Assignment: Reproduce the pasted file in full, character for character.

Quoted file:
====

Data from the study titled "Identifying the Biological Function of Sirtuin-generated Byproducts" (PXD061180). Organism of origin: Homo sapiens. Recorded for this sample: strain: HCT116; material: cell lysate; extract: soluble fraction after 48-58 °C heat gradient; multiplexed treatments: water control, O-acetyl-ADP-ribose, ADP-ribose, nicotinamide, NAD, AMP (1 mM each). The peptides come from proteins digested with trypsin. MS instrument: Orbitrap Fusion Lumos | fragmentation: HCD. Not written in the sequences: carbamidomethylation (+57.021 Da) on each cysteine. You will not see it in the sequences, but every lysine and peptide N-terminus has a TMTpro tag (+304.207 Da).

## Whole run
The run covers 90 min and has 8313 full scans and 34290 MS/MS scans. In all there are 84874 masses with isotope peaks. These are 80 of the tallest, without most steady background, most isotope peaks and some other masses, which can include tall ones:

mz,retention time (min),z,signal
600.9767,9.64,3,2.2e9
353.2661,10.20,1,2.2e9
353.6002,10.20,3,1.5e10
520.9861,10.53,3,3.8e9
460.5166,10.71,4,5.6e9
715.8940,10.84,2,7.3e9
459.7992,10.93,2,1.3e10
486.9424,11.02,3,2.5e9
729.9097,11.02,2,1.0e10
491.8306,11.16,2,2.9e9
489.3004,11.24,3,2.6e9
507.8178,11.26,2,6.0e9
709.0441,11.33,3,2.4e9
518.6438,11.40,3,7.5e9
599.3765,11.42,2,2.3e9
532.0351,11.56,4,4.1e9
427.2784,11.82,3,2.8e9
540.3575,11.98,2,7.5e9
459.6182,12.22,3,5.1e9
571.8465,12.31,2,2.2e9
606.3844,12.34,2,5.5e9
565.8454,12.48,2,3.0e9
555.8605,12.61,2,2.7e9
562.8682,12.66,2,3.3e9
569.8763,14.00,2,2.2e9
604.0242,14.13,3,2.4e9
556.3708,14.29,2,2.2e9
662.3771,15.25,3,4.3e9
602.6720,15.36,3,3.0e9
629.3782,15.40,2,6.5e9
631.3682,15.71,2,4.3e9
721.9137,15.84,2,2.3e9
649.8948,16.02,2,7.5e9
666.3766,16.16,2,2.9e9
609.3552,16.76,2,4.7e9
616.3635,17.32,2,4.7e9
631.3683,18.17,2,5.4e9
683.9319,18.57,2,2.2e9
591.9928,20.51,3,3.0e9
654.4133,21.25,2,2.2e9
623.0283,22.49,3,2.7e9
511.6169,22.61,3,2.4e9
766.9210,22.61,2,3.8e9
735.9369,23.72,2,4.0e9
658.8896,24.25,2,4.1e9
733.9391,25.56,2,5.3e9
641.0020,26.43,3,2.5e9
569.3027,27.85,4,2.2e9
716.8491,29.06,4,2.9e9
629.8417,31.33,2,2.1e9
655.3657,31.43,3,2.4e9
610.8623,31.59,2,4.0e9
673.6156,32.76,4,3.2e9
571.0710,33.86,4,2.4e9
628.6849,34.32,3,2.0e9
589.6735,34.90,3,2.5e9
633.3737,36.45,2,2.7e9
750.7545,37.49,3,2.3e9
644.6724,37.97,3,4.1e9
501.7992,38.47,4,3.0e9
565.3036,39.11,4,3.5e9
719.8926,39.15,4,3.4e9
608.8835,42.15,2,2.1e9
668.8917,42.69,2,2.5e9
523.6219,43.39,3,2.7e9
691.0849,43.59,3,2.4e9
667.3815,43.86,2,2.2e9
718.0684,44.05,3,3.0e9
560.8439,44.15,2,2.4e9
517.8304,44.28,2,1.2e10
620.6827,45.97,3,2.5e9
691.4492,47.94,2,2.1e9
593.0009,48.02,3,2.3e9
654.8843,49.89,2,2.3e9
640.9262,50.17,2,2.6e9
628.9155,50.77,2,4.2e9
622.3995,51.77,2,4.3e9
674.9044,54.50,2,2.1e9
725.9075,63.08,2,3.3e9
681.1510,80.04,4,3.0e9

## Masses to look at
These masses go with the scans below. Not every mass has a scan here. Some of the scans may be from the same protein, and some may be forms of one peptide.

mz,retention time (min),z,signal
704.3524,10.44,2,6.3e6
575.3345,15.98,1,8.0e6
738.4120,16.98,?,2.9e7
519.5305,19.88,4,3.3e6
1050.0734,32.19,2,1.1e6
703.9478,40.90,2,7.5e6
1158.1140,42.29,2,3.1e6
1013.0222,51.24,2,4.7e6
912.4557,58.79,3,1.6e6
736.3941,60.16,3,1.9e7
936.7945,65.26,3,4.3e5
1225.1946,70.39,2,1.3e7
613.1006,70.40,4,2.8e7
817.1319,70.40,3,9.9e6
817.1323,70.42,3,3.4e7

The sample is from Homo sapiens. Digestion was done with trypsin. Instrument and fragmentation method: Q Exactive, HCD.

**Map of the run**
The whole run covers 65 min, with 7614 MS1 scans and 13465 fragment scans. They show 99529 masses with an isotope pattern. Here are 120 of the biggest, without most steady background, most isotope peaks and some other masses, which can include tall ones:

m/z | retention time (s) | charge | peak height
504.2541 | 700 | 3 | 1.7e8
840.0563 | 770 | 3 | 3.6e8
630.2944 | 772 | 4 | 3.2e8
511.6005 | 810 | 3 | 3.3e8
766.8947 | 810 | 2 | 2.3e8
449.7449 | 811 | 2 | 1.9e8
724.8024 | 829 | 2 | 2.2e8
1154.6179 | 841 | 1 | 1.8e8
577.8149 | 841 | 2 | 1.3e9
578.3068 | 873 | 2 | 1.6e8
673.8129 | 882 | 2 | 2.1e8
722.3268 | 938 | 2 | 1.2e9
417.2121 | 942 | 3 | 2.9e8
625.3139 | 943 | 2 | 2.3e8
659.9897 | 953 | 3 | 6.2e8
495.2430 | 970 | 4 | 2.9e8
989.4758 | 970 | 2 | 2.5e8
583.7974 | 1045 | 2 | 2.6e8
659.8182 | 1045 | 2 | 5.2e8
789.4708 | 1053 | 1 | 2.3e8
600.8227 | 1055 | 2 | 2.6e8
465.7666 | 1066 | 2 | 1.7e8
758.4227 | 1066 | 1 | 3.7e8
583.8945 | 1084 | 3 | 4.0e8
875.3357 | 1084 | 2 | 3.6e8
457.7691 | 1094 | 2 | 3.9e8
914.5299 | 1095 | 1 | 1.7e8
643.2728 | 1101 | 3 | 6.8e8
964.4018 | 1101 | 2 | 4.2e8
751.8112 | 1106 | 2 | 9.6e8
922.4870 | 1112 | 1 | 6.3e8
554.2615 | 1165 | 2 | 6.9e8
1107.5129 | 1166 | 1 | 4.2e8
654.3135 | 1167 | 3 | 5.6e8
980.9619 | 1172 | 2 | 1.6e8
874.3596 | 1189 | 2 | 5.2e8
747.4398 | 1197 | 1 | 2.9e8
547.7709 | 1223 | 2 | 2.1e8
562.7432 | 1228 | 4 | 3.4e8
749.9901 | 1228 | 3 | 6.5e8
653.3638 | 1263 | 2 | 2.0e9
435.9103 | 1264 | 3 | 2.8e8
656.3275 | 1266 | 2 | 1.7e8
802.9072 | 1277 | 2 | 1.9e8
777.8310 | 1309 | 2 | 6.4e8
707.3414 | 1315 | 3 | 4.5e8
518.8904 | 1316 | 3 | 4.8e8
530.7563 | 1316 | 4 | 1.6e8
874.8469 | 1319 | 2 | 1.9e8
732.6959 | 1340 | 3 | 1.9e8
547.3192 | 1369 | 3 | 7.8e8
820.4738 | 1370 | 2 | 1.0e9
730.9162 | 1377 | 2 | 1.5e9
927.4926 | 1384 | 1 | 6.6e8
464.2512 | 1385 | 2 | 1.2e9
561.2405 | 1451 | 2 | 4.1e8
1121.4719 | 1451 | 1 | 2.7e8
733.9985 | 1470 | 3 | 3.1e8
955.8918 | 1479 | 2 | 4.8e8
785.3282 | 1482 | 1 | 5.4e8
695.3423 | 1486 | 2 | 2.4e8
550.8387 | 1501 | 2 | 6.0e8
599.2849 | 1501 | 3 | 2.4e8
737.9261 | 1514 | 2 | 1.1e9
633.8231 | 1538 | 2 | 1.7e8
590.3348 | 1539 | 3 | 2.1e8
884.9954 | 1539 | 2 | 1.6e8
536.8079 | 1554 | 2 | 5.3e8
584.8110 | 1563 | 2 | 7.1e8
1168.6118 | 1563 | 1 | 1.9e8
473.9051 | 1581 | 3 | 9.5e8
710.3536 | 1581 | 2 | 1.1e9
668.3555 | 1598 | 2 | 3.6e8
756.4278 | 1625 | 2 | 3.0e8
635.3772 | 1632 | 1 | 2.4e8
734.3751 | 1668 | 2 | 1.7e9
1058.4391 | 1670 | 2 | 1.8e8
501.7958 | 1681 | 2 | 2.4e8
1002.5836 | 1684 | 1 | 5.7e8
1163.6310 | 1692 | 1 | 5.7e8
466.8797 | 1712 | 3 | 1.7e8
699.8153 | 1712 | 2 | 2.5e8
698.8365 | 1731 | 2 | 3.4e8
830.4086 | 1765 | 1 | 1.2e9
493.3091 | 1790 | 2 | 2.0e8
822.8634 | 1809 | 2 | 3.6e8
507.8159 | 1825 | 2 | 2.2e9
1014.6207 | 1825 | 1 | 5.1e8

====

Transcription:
Data from the study titled "Identifying the Biological Function of Sirtuin-generated Byproducts" (PXD061180). Organism of origin: Homo sapiens. Recorded for this sample: strain: HCT116; material: cell lysate; extract: soluble fraction after 48-58 °C heat gradient; multiplexed treatments: water control, O-acetyl-ADP-ribose, ADP-ribose, nicotinamide, NAD, AMP (1 mM each). The peptides come from proteins digested with trypsin. MS instrument: Orbitrap Fusion Lumos | fragmentation: HCD. Not written in the sequences: carbamidomethylation (+57.021 Da) on each cysteine. You will not see it in the sequences, but every lysine and peptide N-terminus has a TMTpro tag (+304.207 Da).

## Whole run
The run covers 90 min and has 8313 full scans and 34290 MS/MS scans. In all there are 84874 masses with isotope peaks. These are 80 of the tallest, without most steady background, most isotope peaks and some other masses, which can include tall ones:

mz,retention time (min),z,signal
600.9767,9.64,3,2.2e9
353.2661,10.20,1,2.2e9
353.6002,10.20,3,1.5e10
520.9861,10.53,3,3.8e9
460.5166,10.71,4,5.6e9
715.8940,10.84,2,7.3e9
459.7992,10.93,2,1.3e10
486.9424,11.02,3,2.5e9
729.9097,11.02,2,1.0e10
491.8306,11.16,2,2.9e9
489.3004,11.24,3,2.6e9
507.8178,11.26,2,6.0e9
709.0441,11.33,3,2.4e9
518.6438,11.40,3,7.5e9
599.3765,11.42,2,2.3e9
532.0351,11.56,4,4.1e9
427.2784,11.82,3,2.8e9
540.3575,11.98,2,7.5e9
459.6182,12.22,3,5.1e9
571.8465,12.31,2,2.2e9
606.3844,12.34,2,5.5e9
565.8454,12.48,2,3.0e9
555.8605,12.61,2,2.7e9
562.8682,12.66,2,3.3e9
569.8763,14.00,2,2.2e9
604.0242,14.13,3,2.4e9
556.3708,14.29,2,2.2e9
662.3771,15.25,3,4.3e9
602.6720,15.36,3,3.0e9
629.3782,15.40,2,6.5e9
631.3682,15.71,2,4.3e9
721.9137,15.84,2,2.3e9
649.8948,16.02,2,7.5e9
666.3766,16.16,2,2.9e9
609.3552,16.76,2,4.7e9
616.3635,17.32,2,4.7e9
631.3683,18.17,2,5.4e9
683.9319,18.57,2,2.2e9
591.9928,20.51,3,3.0e9
654.4133,21.25,2,2.2e9
623.0283,22.49,3,2.7e9
511.6169,22.61,3,2.4e9
766.9210,22.61,2,3.8e9
735.9369,23.72,2,4.0e9
658.8896,24.25,2,4.1e9
733.9391,25.56,2,5.3e9
641.0020,26.43,3,2.5e9
569.3027,27.85,4,2.2e9
716.8491,29.06,4,2.9e9
629.8417,31.33,2,2.1e9
655.3657,31.43,3,2.4e9
610.8623,31.59,2,4.0e9
673.6156,32.76,4,3.2e9
571.0710,33.86,4,2.4e9
628.6849,34.32,3,2.0e9
589.6735,34.90,3,2.5e9
633.3737,36.45,2,2.7e9
750.7545,37.49,3,2.3e9
644.6724,37.97,3,4.1e9
501.7992,38.47,4,3.0e9
565.3036,39.11,4,3.5e9
719.8926,39.15,4,3.4e9
608.8835,42.15,2,2.1e9
668.8917,42.69,2,2.5e9
523.6219,43.39,3,2.7e9
691.0849,43.59,3,2.4e9
667.3815,43.86,2,2.2e9
718.0684,44.05,3,3.0e9
560.8439,44.15,2,2.4e9
517.8304,44.28,2,1.2e10
620.6827,45.97,3,2.5e9
691.4492,47.94,2,2.1e9
593.0009,48.02,3,2.3e9
654.8843,49.89,2,2.3e9
640.9262,50.17,2,2.6e9
628.9155,50.77,2,4.2e9
622.3995,51.77,2,4.3e9
674.9044,54.50,2,2.1e9
725.9075,63.08,2,3.3e9
681.1510,80.04,4,3.0e9

## Masses to look at
These masses go with the scans below. Not every mass has a scan here. Some of the scans may be from the same protein, and some may be forms of one peptide.

mz,retention time (min),z,signal
704.3524,10.44,2,6.3e6
575.3345,15.98,1,8.0e6
738.4120,16.98,?,2.9e7
519.5305,19.88,4,3.3e6
1050.0734,32.19,2,1.1e6
703.9478,40.90,2,7.5e6
1158.1140,42.29,2,3.1e6
1013.0222,51.24,2,4.7e6
912.4557,58.79,3,1.6e6
736.3941,60.16,3,1.9e7
936.7945,65.26,3,4.3e5
1225.1946,70.39,2,1.3e7
613.1006,70.40,4,2.8e7
817.1319,70.40,3,9.9e6
817.1323,70.42,3,3.4e7

The sample is from Homo sapiens. Digestion was done with trypsin. Instrument and fragmentation method: Q Exactive, HCD.

**Map of the run**
The whole run covers 65 min, with 7614 MS1 scans and 13465 fragment scans. They show 99529 masses with an isotope pattern. Here are 120 of the biggest, without most steady background, most isotope peaks and some other masses, which can include tall ones:

m/z | retention time (s) | charge | peak height
504.2541 | 700 | 3 | 1.7e8
840.0563 | 770 | 3 | 3.6e8
630.2944 | 772 | 4 | 3.2e8
511.6005 | 810 | 3 | 3.3e8
766.8947 | 810 | 2 | 2.3e8
449.7449 | 811 | 2 | 1.9e8
724.8024 | 829 | 2 | 2.2e8
1154.6179 | 841 | 1 | 1.8e8
577.8149 | 841 | 2 | 1.3e9
578.3068 | 873 | 2 | 1.6e8
673.8129 | 882 | 2 | 2.1e8
722.3268 | 938 | 2 | 1.2e9
417.2121 | 942 | 3 | 2.9e8
625.3139 | 943 | 2 | 2.3e8
659.9897 | 953 | 3 | 6.2e8
495.2430 | 970 | 4 | 2.9e8
989.4758 | 970 | 2 | 2.5e8
583.7974 | 1045 | 2 | 2.6e8
659.8182 | 1045 | 2 | 5.2e8
789.4708 | 1053 | 1 | 2.3e8
600.8227 | 1055 | 2 | 2.6e8
465.7666 | 1066 | 2 | 1.7e8
758.4227 | 1066 | 1 | 3.7e8
583.8945 | 1084 | 3 | 4.0e8
875.3357 | 1084 | 2 | 3.6e8
457.7691 | 1094 | 2 | 3.9e8
914.5299 | 1095 | 1 | 1.7e8
643.2728 | 1101 | 3 | 6.8e8
964.4018 | 1101 | 2 | 4.2e8
751.8112 | 1106 | 2 | 9.6e8
922.4870 | 1112 | 1 | 6.3e8
554.2615 | 1165 | 2 | 6.9e8
1107.5129 | 1166 | 1 | 4.2e8
654.3135 | 1167 | 3 | 5.6e8
980.9619 | 1172 | 2 | 1.6e8
874.3596 | 1189 | 2 | 5.2e8
747.4398 | 1197 | 1 | 2.9e8
547.7709 | 1223 | 2 | 2.1e8
562.7432 | 1228 | 4 | 3.4e8
749.9901 | 1228 | 3 | 6.5e8
653.3638 | 1263 | 2 | 2.0e9
435.9103 | 1264 | 3 | 2.8e8
656.3275 | 1266 | 2 | 1.7e8
802.9072 | 1277 | 2 | 1.9e8
777.8310 | 1309 | 2 | 6.4e8
707.3414 | 1315 | 3 | 4.5e8
518.8904 | 1316 | 3 | 4.8e8
530.7563 | 1316 | 4 | 1.6e8
874.8469 | 1319 | 2 | 1.9e8
732.6959 | 1340 | 3 | 1.9e8
547.3192 | 1369 | 3 | 7.8e8
820.4738 | 1370 | 2 | 1.0e9
730.9162 | 1377 | 2 | 1.5e9
927.4926 | 1384 | 1 | 6.6e8
464.2512 | 1385 | 2 | 1.2e9
561.2405 | 1451 | 2 | 4.1e8
1121.4719 | 1451 | 1 | 2.7e8
733.9985 | 1470 | 3 | 3.1e8
955.8918 | 1479 | 2 | 4.8e8
785.3282 | 1482 | 1 | 5.4e8
695.3423 | 1486 | 2 | 2.4e8
550.8387 | 1501 | 2 | 6.0e8
599.2849 | 1501 | 3 | 2.4e8
737.9261 | 1514 | 2 | 1.1e9
633.8231 | 1538 | 2 | 1.7e8
590.3348 | 1539 | 3 | 2.1e8
884.9954 | 1539 | 2 | 1.6e8
536.8079 | 1554 | 2 | 5.3e8
584.8110 | 1563 | 2 | 7.1e8
1168.6118 | 1563 | 1 | 1.9e8
473.9051 | 1581 | 3 | 9.5e8
710.3536 | 1581 | 2 | 1.1e9
668.3555 | 1598 | 2 | 3.6e8
756.4278 | 1625 | 2 | 3.0e8
635.3772 | 1632 | 1 | 2.4e8
734.3751 | 1668 | 2 | 1.7e9
1058.4391 | 1670 | 2 | 1.8e8
501.7958 | 1681 | 2 | 2.4e8
1002.5836 | 1684 | 1 | 5.7e8
1163.6310 | 1692 | 1 | 5.7e8
466.8797 | 1712 | 3 | 1.7e8
699.8153 | 1712 | 2 | 2.5e8
698.8365 | 1731 | 2 | 3.4e8
830.4086 | 1765 | 1 | 1.2e9
493.3091 | 1790 | 2 | 2.0e8
822.8634 | 1809 | 2 | 3.6e8
507.8159 | 1825 | 2 | 2.2e9
1014.6207 | 1825 | 1 | 5.1e8